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CATEGORIES (articles) > Engines > Ford Engines > Ford MEL engine

Ford MEL engine

Ford developed the MEL ("Mercury-Edsel-Lincoln") engine series for use in their line of Mercury models from 1958 through 1967. The MEL also replaced Lincoln's unique Y-block design. These engines were produced in Lima, Ohio at Ford's Lima Engine plant. They were replaced by the 385 series engines.

All MEL engines were wedge-heads, with the piston top determining the compression ratio and combustion chamber shape.


The 383 in³ (6.3 L) Marauder was the smallest member of the family. Produced from 1958 through 1960, it was only used in Mercury vehicles. It used a 4.3 in (109.2 mm) bore and 3.3 in (83.8 mm) stroke. Output began at 312 or 330 hp (233 or 246 kW), both with a four-barrel carburetor. 322 hp (240 kW) was the only output for 1959, and power dropped to 280 hp (209 kW) for the final year.


The least-common MEL engine was the 410 in³ (6.7 L) E-475. Bore was lower at 4.2 in (106.7 mm). 10.5.1 compression, a Holley four-barrel carb, and hydraulic lifters pushed out 475 ft.lbf (644 Nm) of torque. This engine was only used in the 1958, Edsel Corsair and Citation.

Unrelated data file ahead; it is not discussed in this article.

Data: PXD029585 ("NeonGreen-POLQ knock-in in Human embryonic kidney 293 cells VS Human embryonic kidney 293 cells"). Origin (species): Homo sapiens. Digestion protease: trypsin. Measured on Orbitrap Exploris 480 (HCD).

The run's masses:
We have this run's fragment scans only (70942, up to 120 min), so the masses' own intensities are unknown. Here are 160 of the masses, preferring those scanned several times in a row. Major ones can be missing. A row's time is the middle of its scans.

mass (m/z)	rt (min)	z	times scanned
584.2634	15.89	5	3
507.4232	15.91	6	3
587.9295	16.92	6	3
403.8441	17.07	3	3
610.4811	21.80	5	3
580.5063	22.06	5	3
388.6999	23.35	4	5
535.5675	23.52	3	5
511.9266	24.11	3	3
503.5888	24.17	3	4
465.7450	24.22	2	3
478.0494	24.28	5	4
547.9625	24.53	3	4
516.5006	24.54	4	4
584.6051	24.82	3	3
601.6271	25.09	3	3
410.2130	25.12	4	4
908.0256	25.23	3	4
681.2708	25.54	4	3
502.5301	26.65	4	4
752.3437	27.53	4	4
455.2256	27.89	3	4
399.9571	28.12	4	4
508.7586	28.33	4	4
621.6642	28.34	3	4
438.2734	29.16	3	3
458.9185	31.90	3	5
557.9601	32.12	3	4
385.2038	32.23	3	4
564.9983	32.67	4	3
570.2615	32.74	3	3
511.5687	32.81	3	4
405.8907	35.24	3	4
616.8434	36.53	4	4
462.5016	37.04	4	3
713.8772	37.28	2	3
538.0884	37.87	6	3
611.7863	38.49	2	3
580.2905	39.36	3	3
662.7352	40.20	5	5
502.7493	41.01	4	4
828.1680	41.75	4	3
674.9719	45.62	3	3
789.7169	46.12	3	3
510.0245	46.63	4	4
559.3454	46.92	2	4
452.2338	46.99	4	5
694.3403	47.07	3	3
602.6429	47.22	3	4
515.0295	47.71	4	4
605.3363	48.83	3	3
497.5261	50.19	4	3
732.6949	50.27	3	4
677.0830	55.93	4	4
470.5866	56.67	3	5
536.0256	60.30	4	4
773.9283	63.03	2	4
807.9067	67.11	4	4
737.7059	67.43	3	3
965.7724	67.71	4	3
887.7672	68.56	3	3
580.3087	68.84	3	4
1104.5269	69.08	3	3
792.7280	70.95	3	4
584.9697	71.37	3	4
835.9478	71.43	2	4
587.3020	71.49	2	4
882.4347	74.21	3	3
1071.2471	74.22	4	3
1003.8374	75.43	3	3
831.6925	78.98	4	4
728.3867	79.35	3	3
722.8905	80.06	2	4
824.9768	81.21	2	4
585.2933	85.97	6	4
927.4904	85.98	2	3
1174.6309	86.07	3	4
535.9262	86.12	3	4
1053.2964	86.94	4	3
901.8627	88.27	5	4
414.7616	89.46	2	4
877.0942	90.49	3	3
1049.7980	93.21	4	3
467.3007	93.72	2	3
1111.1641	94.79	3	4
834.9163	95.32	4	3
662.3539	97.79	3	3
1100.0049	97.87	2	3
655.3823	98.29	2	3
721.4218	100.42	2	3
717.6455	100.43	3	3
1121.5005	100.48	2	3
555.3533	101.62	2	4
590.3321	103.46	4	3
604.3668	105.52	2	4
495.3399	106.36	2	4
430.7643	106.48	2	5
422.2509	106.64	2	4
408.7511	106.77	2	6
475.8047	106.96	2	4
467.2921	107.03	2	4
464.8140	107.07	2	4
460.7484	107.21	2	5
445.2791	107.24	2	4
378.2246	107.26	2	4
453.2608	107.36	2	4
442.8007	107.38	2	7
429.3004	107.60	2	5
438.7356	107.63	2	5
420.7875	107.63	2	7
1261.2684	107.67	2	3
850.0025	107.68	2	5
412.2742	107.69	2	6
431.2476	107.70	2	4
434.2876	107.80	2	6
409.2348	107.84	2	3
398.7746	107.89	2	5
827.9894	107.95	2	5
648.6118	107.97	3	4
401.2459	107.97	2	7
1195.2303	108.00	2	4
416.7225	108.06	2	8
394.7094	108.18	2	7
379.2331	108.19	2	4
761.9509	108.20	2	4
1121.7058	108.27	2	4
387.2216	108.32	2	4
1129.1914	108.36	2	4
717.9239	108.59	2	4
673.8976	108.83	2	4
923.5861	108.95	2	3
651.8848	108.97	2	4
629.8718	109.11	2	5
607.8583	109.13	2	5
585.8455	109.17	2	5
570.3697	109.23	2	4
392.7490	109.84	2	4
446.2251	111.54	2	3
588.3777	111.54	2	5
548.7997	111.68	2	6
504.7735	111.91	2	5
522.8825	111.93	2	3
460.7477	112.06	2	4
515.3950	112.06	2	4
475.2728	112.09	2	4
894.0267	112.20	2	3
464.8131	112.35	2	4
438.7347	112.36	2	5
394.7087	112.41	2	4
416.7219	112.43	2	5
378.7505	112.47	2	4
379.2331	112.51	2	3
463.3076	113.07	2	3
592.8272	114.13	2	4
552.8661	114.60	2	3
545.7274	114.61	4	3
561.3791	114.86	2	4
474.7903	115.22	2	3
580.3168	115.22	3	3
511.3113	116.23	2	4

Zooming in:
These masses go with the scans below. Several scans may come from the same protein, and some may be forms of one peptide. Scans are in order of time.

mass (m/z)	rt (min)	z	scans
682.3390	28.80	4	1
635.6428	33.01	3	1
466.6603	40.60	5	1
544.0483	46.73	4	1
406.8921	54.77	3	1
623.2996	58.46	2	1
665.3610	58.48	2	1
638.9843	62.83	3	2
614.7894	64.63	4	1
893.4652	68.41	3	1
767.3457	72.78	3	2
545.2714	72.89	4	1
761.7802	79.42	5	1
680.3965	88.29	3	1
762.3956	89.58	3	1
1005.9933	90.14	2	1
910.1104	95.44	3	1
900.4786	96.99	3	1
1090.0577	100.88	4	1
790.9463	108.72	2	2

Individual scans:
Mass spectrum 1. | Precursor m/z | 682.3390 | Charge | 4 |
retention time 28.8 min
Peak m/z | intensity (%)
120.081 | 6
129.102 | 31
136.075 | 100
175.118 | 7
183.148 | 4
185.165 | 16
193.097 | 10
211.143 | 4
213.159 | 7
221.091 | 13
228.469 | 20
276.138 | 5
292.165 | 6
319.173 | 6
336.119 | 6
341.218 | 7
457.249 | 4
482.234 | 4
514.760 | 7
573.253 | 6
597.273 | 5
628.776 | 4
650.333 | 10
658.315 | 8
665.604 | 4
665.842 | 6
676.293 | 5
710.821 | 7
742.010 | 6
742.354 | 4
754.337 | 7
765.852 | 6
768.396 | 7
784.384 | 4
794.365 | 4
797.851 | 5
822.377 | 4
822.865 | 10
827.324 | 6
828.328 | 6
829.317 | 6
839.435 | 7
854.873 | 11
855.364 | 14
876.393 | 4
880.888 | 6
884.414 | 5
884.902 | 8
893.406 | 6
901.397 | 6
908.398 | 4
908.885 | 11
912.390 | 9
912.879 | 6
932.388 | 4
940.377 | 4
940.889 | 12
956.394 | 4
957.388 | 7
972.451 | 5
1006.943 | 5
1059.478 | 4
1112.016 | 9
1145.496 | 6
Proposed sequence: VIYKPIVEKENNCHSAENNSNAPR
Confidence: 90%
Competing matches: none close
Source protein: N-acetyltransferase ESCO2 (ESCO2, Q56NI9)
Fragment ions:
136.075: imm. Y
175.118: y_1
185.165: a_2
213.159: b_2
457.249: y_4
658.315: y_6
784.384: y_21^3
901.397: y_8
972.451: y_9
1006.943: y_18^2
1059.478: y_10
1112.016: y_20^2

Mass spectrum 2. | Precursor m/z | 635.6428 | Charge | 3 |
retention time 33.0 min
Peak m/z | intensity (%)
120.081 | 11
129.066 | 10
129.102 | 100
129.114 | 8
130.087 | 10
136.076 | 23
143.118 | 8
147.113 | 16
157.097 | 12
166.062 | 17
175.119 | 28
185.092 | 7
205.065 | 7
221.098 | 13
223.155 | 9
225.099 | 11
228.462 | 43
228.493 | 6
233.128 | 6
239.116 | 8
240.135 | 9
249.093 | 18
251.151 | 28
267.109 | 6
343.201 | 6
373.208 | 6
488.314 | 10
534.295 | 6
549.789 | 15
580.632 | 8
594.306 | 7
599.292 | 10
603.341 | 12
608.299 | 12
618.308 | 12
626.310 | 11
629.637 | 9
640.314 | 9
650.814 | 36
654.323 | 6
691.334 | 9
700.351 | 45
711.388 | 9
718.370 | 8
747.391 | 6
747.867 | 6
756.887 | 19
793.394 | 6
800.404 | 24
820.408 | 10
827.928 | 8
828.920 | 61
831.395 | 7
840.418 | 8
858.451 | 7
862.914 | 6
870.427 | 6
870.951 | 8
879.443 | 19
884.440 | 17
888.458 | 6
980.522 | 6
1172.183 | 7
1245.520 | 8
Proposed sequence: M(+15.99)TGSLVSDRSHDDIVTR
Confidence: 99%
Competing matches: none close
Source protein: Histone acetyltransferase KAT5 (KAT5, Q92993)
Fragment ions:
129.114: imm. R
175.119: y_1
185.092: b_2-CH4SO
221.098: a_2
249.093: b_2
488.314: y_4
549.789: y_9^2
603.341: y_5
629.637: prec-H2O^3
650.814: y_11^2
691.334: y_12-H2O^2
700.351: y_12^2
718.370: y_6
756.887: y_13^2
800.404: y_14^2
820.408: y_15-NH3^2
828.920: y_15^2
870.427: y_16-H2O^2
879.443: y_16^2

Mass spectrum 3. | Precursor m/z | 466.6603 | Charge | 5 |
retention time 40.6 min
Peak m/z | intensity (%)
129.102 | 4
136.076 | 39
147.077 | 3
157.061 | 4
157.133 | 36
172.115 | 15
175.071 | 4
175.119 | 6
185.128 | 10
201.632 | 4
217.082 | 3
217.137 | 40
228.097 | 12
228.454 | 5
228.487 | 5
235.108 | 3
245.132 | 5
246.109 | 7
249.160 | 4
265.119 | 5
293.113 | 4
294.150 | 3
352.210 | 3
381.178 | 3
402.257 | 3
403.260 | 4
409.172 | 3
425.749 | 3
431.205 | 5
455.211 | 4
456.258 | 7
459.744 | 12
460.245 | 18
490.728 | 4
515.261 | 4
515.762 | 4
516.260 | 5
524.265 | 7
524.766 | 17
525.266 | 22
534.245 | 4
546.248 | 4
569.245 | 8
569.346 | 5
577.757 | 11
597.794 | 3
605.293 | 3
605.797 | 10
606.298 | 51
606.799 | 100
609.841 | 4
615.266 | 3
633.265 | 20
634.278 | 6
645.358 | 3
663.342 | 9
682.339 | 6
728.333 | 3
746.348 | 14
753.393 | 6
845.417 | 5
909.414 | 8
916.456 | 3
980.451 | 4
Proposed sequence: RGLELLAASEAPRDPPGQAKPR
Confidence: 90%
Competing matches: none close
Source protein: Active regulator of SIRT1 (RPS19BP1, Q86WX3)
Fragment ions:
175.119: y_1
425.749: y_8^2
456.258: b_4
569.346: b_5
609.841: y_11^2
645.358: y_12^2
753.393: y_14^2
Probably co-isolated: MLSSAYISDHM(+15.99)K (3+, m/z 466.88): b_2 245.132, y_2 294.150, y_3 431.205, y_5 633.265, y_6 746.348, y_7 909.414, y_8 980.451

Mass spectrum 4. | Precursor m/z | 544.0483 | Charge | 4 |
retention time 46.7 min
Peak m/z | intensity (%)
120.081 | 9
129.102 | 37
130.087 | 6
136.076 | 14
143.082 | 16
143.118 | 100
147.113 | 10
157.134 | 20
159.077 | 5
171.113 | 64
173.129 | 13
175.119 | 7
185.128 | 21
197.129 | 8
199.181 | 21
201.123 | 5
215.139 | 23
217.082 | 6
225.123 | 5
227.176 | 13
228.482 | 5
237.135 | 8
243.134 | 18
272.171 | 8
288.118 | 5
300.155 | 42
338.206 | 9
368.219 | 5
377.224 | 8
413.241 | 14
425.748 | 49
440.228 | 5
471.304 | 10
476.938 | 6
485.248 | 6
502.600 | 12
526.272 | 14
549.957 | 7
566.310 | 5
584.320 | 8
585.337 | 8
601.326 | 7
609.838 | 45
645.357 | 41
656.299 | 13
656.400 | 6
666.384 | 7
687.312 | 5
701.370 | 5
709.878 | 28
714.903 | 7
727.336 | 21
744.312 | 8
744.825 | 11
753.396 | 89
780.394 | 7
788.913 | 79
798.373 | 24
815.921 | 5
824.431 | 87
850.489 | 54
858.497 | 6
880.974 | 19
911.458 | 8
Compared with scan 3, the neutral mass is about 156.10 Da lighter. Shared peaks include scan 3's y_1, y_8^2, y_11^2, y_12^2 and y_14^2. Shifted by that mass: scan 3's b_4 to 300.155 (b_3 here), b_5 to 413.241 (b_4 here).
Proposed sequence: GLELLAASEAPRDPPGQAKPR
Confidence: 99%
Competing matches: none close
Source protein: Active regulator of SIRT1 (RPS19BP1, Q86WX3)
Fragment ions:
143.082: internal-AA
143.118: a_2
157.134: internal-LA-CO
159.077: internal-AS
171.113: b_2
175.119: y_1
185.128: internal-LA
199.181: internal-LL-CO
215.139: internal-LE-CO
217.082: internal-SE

The 430 in³ (7.0 L) engine was produced from 1958 through 1965. It was also used in Ford Thunderbirds and was commonly referred to as the "Bulldozer" of the MEL series engines. The Super Marauder used three two-barrel carburetors. The 430 was bored to 4.29 in (109 mm) (similar to the 410) and shared the 3.7 in (94 mm) stroke of the 383.

The compression ratio started at 10.5:1 for 365, 375, and 400 hp (272, 280, and 298 kW), but was reduced to 10.0:1 in less than a year. These 1959 engines produced 345-350 hp (257 to 261 kW), but power was down to 315 hp (235 kW) for 1960.

New pistons and a four-barrel carburetor were added for 1963. 10.1:1 compression brought output back to 345 hp (257 kW).


  • 1958 Lincoln Continental
  • Ford Thunderbird


The 430 was replaced by the 462 in³ (7.6 L) engine in 1966. Bore and stroke were entirely different at 4.38 in (111.3 mm) by 3.83 in (97.3 mm). This engine was fitted with hydraulic lifters and a four-barrel carburetor, and the large torquey engine was used in large passenger cars. Production ended after 1967. The production facilities in Lima were converted to produce the new Ford 385 engine family.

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